Will the Jurors Decide that Michael King Should Die? Will They Decide Before 5 Today?

As these words are being typed, the jurors over in Sarasota, Florida, are deciding whether or not Michael King should die.

Who is Michael King? The Mitigating Circumstances

Michael King has just been convicted of the kidnapping, rape, and murder of Denise Lee.  He is 38 years old.  The prosecution does not contest that King has been a good father to his 13-year-old son and he has a low IQ.   Or that King was devoted to his girlfriend of many years, that he has been a stellar prisoner,  has no prior record of crime, and doesn't drink or do drugs.   Plus, King suffered a traumatic brain injury as a child (it happened during a sledding accident) which caused permanent damage.

Victim of Traumatic Brain Injury

Just yesterday, the hearing on whether or not Michael King is legally competent, due to that brain injury, concluded after the testimony of mental health experts and family witnesses of his behavior over the years, as well as the accident itself.  There was evidence that King complained for years of always having a "buzzing" in his head and that he periodically suffered from hallucinations.  One brother described how Michael would see ghosts, and that he would shoot at them.   The judge ruled that King was competent for trial, and the penalty phase of the case resumed. 

The Aggravating Factors

These are the mitigating circumstances that his defense attorney has argued to the jury, asking them to keep emotion out of the jury room as they decide between life and death.   Michael King will live the rest of his life behind bars, and this is justice, she argued.

The State's attorney brought forth aggravating factors:  (1) King committed the murder after he already kidnapped and raped Ms. Lee; (2) the killing itself was heinous, atrotious, or cruel; (3) he killed his victim in an attempt to escape arrest for the kidnapping and rape;  and (4) the killing was cold, premeditated, and calculated.

The jury will return with a recommendation for the judge; it need not be based upon an unanimous vote.  Then the judge, Sarasota Circuit Court Judge Deno Economou, will decide whether or not Michael King will be sentenced to die. 

This is the same jury that took only two hours to decide Michael King was guilty of the murder of Denise Lee.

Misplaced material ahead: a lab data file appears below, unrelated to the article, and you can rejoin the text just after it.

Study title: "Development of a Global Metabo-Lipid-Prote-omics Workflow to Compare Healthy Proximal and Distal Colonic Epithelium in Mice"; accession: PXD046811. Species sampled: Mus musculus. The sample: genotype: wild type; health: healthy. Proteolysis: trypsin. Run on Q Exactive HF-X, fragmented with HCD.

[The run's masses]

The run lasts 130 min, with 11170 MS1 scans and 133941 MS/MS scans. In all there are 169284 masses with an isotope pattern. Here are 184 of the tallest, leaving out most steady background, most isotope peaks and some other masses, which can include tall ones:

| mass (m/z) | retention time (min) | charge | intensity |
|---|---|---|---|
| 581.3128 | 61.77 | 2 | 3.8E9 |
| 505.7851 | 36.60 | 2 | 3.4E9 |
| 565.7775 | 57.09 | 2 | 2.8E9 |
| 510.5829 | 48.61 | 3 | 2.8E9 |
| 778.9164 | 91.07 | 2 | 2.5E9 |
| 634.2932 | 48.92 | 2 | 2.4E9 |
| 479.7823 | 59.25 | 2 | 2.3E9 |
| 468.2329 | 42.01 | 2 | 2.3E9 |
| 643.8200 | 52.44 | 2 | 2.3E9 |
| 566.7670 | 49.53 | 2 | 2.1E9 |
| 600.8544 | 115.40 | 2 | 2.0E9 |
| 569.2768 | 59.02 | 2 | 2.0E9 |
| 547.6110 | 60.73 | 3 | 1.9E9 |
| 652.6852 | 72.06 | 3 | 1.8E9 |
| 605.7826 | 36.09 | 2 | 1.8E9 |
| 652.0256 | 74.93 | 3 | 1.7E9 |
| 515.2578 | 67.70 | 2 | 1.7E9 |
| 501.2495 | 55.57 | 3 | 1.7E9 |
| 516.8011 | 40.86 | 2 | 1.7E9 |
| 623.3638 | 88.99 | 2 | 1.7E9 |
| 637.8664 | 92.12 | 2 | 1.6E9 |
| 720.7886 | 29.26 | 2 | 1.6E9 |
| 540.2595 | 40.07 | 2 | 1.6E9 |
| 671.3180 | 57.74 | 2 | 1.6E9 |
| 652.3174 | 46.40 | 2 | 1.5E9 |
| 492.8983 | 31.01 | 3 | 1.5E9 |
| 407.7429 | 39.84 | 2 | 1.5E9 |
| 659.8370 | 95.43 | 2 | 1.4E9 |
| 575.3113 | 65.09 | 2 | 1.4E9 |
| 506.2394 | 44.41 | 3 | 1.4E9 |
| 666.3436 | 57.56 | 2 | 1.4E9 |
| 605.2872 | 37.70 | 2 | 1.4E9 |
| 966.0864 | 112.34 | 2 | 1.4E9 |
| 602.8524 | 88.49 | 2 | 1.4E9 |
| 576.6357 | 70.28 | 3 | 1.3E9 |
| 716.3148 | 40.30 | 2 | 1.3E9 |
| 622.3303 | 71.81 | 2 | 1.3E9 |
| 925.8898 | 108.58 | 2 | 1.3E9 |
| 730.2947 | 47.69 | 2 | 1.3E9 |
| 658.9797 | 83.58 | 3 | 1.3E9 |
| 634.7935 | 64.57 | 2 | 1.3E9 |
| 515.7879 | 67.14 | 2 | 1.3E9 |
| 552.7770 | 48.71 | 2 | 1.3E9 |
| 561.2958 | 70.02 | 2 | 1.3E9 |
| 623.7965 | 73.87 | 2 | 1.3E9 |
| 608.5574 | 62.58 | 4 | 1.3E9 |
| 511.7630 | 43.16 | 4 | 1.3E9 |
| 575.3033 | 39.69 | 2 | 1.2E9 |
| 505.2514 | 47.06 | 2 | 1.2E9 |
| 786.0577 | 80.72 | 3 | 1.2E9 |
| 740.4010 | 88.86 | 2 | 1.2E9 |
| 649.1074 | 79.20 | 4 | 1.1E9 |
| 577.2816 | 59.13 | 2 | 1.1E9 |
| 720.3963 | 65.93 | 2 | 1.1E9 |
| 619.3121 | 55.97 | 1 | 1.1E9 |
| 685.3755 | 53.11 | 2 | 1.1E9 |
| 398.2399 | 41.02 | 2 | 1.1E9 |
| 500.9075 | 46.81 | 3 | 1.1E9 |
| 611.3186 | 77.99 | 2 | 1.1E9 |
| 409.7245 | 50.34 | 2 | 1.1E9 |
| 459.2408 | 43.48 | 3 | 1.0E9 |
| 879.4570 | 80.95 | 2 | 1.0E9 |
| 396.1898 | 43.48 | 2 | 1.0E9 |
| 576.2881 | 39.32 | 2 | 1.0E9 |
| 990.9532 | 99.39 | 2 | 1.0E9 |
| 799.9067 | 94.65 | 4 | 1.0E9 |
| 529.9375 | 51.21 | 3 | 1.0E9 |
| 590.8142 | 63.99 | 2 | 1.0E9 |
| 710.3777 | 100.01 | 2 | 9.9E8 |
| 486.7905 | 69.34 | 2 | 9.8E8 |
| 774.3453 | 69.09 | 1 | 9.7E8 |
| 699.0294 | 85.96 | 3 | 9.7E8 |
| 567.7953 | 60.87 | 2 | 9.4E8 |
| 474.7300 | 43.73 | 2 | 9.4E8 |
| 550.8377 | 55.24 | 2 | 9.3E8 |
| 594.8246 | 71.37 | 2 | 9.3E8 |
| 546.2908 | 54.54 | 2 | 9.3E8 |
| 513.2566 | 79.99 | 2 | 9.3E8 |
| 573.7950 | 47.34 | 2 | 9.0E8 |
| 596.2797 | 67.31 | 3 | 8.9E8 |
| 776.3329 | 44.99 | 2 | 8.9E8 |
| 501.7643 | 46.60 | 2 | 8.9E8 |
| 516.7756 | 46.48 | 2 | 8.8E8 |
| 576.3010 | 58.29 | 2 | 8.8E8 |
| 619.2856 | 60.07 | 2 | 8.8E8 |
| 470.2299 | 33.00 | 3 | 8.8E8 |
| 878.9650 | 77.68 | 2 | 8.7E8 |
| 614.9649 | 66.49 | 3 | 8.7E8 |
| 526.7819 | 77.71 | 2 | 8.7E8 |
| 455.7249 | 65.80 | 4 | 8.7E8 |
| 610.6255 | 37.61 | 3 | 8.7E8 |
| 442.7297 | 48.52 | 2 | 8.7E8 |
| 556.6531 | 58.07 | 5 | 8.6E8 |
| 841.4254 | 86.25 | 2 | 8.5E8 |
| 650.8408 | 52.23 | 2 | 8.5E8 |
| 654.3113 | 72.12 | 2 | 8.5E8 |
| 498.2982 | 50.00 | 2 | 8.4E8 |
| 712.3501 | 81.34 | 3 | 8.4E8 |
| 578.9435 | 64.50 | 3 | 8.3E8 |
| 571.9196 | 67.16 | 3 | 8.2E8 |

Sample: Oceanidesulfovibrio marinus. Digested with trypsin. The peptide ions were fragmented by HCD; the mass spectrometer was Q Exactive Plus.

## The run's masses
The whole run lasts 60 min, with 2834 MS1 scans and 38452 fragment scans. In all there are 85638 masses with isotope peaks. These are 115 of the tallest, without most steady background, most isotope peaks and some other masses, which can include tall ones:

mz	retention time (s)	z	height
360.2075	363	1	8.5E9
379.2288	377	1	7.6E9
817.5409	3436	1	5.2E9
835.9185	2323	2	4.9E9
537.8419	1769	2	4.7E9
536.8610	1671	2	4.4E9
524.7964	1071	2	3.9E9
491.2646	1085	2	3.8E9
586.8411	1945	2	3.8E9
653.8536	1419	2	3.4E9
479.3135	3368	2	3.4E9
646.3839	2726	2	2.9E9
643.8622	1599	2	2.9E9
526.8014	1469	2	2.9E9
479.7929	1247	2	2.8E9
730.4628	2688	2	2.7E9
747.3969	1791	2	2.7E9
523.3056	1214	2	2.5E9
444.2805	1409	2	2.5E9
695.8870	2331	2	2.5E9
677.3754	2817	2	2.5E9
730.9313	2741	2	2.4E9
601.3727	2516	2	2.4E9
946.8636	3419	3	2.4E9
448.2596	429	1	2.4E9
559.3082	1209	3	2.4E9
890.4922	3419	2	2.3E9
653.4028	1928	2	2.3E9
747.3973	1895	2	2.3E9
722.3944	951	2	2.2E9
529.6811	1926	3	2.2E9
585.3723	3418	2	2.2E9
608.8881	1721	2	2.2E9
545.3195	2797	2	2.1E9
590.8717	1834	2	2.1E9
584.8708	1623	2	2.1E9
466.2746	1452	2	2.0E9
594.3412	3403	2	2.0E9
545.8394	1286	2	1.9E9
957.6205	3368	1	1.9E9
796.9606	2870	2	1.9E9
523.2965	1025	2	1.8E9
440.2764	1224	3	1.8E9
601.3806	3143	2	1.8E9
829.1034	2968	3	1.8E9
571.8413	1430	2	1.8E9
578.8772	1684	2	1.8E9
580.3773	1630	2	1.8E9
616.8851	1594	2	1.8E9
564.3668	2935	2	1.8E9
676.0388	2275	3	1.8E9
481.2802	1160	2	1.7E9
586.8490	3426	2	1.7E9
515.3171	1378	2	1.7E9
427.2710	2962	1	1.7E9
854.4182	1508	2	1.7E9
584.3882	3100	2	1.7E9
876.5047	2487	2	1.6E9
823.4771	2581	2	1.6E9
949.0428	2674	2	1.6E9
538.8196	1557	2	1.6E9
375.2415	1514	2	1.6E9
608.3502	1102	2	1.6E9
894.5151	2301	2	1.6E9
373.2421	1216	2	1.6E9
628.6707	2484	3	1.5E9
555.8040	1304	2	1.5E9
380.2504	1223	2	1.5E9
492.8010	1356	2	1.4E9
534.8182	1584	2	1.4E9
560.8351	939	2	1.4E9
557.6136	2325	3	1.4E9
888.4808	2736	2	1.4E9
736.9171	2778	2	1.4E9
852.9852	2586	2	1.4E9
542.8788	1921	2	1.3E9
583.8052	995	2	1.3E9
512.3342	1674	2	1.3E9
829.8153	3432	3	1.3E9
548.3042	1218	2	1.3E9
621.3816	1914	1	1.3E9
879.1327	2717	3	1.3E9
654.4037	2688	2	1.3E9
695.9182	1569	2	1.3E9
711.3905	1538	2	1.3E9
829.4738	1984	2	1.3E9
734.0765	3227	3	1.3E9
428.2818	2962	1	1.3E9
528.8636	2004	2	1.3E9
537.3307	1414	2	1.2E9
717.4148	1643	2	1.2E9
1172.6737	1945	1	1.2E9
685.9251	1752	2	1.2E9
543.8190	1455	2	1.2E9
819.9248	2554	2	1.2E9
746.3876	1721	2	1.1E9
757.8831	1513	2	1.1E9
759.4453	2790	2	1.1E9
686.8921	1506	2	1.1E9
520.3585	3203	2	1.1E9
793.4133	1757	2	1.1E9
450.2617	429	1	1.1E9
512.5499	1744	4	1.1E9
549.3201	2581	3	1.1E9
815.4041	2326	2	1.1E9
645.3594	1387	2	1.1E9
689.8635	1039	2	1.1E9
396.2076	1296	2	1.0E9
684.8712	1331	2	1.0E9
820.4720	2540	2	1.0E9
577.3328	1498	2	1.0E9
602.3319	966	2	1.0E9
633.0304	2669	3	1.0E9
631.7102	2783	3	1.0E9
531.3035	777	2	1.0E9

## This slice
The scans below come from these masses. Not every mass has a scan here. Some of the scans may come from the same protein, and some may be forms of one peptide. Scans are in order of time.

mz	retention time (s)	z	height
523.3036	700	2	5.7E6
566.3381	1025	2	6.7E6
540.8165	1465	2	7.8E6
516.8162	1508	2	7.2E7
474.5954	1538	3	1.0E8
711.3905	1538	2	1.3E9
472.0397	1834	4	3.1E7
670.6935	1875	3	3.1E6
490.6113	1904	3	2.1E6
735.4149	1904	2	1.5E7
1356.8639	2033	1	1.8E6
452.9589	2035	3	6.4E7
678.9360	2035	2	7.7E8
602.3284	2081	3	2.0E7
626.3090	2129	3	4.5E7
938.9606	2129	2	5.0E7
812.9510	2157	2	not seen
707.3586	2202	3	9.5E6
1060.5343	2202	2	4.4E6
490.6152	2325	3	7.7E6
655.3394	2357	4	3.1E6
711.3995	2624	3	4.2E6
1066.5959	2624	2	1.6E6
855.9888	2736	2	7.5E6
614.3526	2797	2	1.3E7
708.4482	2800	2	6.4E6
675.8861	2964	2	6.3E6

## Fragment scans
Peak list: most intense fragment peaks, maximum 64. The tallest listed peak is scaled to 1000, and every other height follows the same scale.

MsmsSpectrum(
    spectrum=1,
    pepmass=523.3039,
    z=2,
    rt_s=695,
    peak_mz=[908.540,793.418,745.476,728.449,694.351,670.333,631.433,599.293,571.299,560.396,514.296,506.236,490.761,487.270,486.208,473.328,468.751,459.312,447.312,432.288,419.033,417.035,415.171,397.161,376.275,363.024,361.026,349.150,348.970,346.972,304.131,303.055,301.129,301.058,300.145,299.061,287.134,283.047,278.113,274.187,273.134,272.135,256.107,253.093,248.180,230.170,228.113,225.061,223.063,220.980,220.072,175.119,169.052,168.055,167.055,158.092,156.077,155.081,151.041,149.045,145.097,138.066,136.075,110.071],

The Underlying Crime - The Murder of Denise Lee

Denise Lee and Michael King were strangers.  Lee, the daughter of a detective for the Charlotte County Sheriff's Department and the mother of two small children, was taken from her home one afternoon and driven to King's residence where she was raped, shot, and later buried in a ditch.   During the drive between her home and his, Lee called 911 using King's cellphone and her six minute call was played to the jury.  Another 911 call, by a witness who followed the Camaro but lost it before it arrived at King's home, was also played.  A third 911 call was also placed by a family member of Michael King's, who saw the victim in the Camaro when King stopped by his home.   The failure of these 911 calls has led to legislation and continued efforts for legal change by the victim's family.

It is Friday afternoon.  It only took this jury two hours to decide on the guilt of Michael King.  Many would argue that there will be a swift recommendation vote, and the life of Michael King will be placed in the hands of Judge Economou before sunset.   We'll know soon enough.

In Depth Look: Filicide is Different - 4

Other mothers murder their children because the children are not wanted or are resented. One such mother, Susan Smith, strapped her two small boys, a fourteen month old and a three year old, into the backseat of her car, rolled up the windows, and pushed the car into a lake.

She first claimed her two sons were taken in a car jacking by an unidentified black man. Smith concocted elaborate lies in the national media, pleading for the safe return of her two children. Later, Smith told police she intended to kill herself, but changed her mind at the last minute and jumped from the car.

In fact, her father had committed suicide, and Susan had attempted suicide at least once in her life. Her stepfather sexually abused her, with whom she continued to have a sexual relationship once she was an adult. Smith also had an affair with her boss and craved a relationship with him. When he ended the affair because he did not want the complication of children in his life, she became desperate to rid herself of her children.

Susan Smith was convicted of two counts of murder. However, on July 28, 1995, a South Carolina jury rejected the idea of sentencing a young mother to death for drowning her two sons. She was sentenced to life imprisonment instead.

As these widely publicized maternal filicide cases illustrate (see earlier Filicide is Different posts), juries show mercy by avoiding the death penalty where a manslaughter charge is not available.[24] Even though this country does not officially recognize that filicide is significantly different from other homicides, one U.S. study of filicide found that local district attorneys prosecuted only 64% of 171 cases over a 30-year period. [25] Of those cases that are prosecuted, juries as well as prosecutors are aware of the mental and emotional mitigating factors that make the death penalty disproportionate and inappropriate in cases of filicide and infanticide.

Even the vast majority of homicidal child abusers are convicted of manslaughter rather than of murder. [26] Perhaps because women kill their children in "gentler" ways than men, such as drowning or suffocation, often sedating the children first, [27] fathers are more likely than mothers to be charged with murder than manslaughter.[28] Similarly, more fathers than mothers convicted of manslaughter are imprisoned; convicted mothers are more likely than fathers to be hospitalized or treated rather than imprisoned. [29]

[24] Janet Ford, Note, Susan Smith and Other Homicidal Mothers - In Search of the Punishment That Fits the Crime, 3 Cardozo Women's L.J. 521, 530 (1996).
[25] McKee, Why Mothers Kill, supra, at 12.
[26] Ford, supra, at 525.
[27] Linda Cylc, Classifications and Descriptions of Parents Who Commit Filicide, at 7 http://www.publications.villanova.edu/Concept/2005/Filicide.pdf.